Unlike other mega-cities throughout China, Sichuan’s provincial capital of Chengdu is renowned for its laid-back atmosphere. Relaxation is the order of the day, and the locals have become experts at it. In fact, the city boasts more tea houses and bars than Shanghai, in spite of having less than half the population! With its numerous public parks, active nightlife, and tranquil tea culture, Chengdu is the ideal place to soak in the true essence of China at a leisurely pace.
The city itself is located on the fertile Chengdu Plain, which is nicknamed the “Country of Heaven” or the “Land of Abundance” thanks to its unparalleled agricultural potential. This is in part due to the ancient Dujiangyan Irrigation System, which rests about 58 kilometres (36 mi) from the city and is the oldest of its kind in the world. This impressive project has been diverting water from the Min River to the plain for over 2,000 years and was designated a UNESCO World Heritage Site in 2000, along with nearby Mount Qingcheng.
Yet it seems the city might be even older than this water system suggests! Although records indicate that the original city of Chengdu was founded during the Qin Dynasty (221-206 BC), archaeological discoveries at the nearby Jinsha Site and Sanxingdui Site have shown that the region was settled over 4,000 years ago. Artefacts from this extraordinary discovery can now be found in the Jinsha Relics Museum and the Sanxingdui Museum, which are located in the northwest of Chengdu and at the Sanxingdui Site respectively. From then onwards, it became the capital of two short-lived regimes: the Former Shu (907-925) and the Later Shu (934-965). During that time, its economic prosperity skyrocketed and, during the Song Dynasty (960-1279), it became one of the first places in the world where paper money was widely circulated.
Its venerable history means that Chengdu boasts a myriad of exciting historical monuments, such as the cottage of the Tang Dynasty (618-907) poet Du Fu and the Wuhou Temple. Du Fu, who is considered one of the greatest poets in Chinese history, took refuge in Chengdu after he fled the imperial capital of Chang’an (modern-day Xi’an). He wrote over 240 celebrated poems while he was there and, during the second year of his stay, he constructed his “caotang” or “thatched cottage”. However, the cottage that you see today was actually constructed in 1078 as a memorial to Du Fu, and is far more luxurious than the original. What a shame he didn’t live to enjoy it!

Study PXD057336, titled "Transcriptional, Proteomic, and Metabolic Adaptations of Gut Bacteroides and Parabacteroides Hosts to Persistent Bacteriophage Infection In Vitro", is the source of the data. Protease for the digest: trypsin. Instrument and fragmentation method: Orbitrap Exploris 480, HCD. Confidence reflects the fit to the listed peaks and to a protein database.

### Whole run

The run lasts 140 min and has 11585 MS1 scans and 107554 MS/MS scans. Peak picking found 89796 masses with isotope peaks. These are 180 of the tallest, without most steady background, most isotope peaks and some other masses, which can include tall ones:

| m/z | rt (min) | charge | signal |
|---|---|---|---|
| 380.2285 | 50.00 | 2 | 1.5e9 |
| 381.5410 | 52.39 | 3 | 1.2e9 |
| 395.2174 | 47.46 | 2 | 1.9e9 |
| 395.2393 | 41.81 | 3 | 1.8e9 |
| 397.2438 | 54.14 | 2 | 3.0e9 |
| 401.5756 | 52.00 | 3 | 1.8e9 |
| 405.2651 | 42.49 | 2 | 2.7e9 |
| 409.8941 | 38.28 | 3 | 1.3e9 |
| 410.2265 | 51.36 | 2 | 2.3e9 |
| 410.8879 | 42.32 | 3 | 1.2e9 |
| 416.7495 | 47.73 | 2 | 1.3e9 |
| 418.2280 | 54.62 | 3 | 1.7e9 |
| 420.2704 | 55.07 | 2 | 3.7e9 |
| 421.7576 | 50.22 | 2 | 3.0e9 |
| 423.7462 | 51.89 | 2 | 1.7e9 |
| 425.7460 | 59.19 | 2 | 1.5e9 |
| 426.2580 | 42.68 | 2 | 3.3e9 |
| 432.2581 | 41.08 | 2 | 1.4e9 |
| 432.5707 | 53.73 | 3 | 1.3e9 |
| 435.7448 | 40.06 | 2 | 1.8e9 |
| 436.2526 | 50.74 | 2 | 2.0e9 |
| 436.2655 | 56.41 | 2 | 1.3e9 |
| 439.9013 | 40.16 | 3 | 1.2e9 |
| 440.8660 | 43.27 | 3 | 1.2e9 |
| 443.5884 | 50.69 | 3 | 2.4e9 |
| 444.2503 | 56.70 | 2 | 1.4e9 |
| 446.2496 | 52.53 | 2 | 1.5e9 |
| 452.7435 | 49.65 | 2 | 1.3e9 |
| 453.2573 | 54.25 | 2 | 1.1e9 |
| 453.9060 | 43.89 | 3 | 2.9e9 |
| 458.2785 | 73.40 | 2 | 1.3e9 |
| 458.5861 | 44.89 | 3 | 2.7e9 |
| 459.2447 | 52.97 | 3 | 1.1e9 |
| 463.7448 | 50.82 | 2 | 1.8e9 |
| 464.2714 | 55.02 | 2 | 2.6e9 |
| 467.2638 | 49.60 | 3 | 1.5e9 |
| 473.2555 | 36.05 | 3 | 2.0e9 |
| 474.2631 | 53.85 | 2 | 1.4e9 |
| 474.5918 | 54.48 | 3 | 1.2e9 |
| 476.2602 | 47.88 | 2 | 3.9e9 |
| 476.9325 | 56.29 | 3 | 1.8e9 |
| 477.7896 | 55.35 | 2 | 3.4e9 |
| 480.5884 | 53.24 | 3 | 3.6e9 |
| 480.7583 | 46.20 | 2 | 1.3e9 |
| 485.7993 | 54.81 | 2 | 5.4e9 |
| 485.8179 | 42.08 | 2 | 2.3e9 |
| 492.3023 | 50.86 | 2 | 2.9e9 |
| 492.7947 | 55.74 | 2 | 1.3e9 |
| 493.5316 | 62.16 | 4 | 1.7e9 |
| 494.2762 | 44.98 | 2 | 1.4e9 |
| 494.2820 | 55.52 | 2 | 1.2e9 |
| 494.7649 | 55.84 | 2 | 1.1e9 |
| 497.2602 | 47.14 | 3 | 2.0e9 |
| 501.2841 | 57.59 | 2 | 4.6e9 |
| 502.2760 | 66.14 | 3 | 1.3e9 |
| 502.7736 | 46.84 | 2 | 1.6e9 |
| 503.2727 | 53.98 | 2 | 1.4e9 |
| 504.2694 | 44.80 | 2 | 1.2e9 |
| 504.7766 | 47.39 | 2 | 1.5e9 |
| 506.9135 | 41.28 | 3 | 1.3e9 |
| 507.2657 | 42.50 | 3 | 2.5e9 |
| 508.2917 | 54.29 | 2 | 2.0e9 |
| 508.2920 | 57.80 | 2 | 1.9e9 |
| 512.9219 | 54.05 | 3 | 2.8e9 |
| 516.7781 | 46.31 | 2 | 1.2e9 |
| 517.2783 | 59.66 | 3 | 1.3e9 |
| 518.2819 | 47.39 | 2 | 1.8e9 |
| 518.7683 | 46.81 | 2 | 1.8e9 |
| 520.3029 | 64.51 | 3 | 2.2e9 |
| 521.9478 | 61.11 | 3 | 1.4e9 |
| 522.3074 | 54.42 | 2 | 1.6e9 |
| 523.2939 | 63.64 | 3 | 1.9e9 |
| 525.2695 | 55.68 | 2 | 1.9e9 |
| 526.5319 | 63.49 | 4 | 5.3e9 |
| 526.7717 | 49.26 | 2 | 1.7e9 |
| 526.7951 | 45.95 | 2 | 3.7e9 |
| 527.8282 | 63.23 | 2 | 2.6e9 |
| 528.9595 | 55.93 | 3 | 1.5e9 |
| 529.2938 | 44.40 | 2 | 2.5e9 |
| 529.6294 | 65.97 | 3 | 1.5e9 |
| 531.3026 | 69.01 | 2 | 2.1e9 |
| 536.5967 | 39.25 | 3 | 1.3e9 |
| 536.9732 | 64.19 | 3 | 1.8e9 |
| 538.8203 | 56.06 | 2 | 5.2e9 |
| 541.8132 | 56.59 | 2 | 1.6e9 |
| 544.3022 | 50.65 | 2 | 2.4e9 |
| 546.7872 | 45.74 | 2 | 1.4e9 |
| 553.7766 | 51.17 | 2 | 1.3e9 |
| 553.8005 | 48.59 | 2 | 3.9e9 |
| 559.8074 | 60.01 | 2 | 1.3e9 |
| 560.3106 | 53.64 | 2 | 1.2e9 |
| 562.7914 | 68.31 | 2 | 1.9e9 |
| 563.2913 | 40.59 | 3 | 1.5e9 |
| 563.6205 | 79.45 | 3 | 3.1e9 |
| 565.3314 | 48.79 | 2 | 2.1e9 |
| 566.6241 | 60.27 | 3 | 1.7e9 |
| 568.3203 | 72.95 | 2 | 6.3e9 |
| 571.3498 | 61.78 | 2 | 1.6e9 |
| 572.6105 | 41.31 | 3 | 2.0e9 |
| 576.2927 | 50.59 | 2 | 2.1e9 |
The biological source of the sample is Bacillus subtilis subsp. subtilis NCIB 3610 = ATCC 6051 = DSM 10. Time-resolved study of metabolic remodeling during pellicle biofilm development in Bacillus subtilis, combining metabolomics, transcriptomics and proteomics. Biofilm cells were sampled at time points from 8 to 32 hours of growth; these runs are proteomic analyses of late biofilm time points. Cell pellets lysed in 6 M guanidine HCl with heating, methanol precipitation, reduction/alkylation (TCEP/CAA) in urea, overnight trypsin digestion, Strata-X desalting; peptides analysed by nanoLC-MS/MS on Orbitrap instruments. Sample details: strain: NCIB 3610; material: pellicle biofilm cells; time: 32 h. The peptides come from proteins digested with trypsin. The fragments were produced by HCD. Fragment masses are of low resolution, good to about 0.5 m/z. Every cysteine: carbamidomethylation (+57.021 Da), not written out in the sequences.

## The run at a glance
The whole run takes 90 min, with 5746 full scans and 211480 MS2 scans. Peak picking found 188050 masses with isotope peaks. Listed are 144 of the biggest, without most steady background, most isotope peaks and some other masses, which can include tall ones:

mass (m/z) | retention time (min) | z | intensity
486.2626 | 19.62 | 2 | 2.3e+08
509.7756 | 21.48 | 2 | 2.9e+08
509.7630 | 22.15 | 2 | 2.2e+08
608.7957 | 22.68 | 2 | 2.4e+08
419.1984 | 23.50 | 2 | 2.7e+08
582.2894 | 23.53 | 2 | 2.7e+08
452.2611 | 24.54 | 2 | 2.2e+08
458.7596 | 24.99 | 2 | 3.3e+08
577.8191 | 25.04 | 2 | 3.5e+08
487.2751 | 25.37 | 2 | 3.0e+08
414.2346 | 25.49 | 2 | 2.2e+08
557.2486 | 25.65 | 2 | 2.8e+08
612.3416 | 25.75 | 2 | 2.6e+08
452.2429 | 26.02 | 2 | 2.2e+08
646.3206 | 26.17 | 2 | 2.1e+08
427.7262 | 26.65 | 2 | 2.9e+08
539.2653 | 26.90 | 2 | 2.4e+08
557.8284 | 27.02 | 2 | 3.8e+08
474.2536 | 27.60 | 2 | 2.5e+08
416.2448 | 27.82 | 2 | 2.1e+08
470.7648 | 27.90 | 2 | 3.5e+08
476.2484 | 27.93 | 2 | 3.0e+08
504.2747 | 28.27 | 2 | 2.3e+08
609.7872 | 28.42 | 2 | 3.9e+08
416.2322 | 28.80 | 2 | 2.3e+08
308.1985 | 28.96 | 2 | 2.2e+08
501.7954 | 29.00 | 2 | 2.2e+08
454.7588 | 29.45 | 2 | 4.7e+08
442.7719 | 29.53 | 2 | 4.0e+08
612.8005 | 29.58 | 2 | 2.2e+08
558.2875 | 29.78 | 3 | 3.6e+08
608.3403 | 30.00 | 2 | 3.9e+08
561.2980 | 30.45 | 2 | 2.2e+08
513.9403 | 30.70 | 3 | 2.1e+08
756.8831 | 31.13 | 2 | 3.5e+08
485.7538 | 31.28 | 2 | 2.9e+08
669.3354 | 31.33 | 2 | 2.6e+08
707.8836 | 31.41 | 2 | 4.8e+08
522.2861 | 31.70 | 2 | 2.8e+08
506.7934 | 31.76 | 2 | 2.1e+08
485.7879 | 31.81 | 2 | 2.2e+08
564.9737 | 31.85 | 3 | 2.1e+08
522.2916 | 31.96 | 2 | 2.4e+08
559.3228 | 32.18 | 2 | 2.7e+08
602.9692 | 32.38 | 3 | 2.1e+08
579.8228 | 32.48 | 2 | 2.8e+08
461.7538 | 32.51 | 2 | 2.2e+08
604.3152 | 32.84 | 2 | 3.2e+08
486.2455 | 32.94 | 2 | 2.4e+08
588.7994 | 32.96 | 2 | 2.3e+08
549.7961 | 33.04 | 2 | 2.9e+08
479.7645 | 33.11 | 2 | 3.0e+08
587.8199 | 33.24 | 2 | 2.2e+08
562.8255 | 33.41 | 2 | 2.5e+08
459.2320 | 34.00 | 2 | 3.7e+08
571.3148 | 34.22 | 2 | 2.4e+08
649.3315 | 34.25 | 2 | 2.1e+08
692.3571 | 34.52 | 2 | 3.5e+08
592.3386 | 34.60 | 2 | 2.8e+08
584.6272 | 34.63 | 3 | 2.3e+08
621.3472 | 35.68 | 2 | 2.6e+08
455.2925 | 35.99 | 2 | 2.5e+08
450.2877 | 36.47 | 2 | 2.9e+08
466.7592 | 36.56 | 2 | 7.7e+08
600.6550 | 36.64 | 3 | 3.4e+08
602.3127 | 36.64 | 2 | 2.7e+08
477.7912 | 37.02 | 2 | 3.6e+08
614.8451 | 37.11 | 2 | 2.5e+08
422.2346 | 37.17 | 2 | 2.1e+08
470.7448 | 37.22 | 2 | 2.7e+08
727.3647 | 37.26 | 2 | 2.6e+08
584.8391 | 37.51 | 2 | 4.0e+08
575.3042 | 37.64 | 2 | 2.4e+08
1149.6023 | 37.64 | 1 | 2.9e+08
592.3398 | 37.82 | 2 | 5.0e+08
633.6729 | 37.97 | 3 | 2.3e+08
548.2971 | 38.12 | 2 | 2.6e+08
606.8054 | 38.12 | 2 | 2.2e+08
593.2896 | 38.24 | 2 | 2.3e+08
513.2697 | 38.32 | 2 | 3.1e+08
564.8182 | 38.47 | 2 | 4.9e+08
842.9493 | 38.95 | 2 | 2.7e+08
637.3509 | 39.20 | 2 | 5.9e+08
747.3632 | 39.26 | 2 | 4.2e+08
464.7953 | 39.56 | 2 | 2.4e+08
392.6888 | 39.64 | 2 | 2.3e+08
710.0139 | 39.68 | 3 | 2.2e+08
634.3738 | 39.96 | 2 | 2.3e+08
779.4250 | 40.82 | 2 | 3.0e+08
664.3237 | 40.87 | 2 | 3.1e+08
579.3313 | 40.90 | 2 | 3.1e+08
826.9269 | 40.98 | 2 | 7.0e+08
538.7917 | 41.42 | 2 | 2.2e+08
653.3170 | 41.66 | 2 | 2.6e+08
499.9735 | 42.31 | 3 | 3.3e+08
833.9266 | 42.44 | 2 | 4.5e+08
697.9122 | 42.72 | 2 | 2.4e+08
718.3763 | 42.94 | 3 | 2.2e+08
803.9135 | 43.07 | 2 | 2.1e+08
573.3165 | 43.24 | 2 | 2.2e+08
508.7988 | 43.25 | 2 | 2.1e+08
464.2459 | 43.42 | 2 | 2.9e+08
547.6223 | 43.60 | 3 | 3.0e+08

Similarly, the Wuhou Temple was built during the Western Jin Dynasty (265–316) in honour of Zhuge Liang, a legendary military and political strategist who served the Shu-Han Dynasty (221–263) during the turbulent Three Kingdoms Period (220-280). Nowadays it functions as a museum and contains a collection of statues, stone inscriptions, and tablets that provide a small window into China’s ancient past.
Alongside these historical relics, Chengdu also boasts arguably the greatest and most well-known national treasure of all: the giant panda. Sichuan province is home to the vast majority of the world’s giant panda population, and its provincial capital acts as the perfect gateway to many of its finest panda reserves. These conservation projects are so integral to the survival of this gentle giant that they were collectively designated a UNESCO World Heritage Site in 2006.
Within the city itself, you’ll find the Chengdu Panda Research Base, which is located in its northern suburbs. It’s a breeding centre for giant pandas, but also acts as a zoo where visitors can watch the pandas in their specialised enclosures, keep up-to-date on the latest conservation projects, and learn more about this cuddly creature. It seems befitting that the animal associated with Chengdu should be one that’s known for its love of eating, sleeping, and enjoying a leisurely life!
While the city’s pandas spend their days munching on bamboo, the locals prefer to sip on jasmine tea at one of the hundreds of tea houses found throughout the city. Bamboo chairs and wooden tables are the hallmark of a traditional tea house, while modern tea houses boast a diverse range of styles. Alongside tea and snacks, most tea houses offer Majiang sets, Majiang tables, or even separate Majiang rooms. So forget about your poker face; in Chengdu, you’ll have to don your Majiang mask! Luxury tea houses will usually offer some kind of live entertainment, such as thrilling daily performances of Sichuan opera.
Yet your thirst isn’t the only desire that is sure to be quenched. Chengdu is widely acknowledged as one of China’s centres of gastronomy. Sichuan-style cuisine is celebrated as one of the Eight Great Culinary Traditions of Chinese Cooking, and its capital is home to some of the finest restaurants in the province. In particular, Jinli Ancient Street boasts a plethora of old-fashioned stores, boutique hotels, luxury restaurants, and vibrant bars that are sure to delight the eyes and the palate. This is the ideal place to sample some of the local snack food, or indulge in a banquet of local delicacies. Just be sure to keep a cup of tea on-hand; Sichuan-style food is notoriously spicy!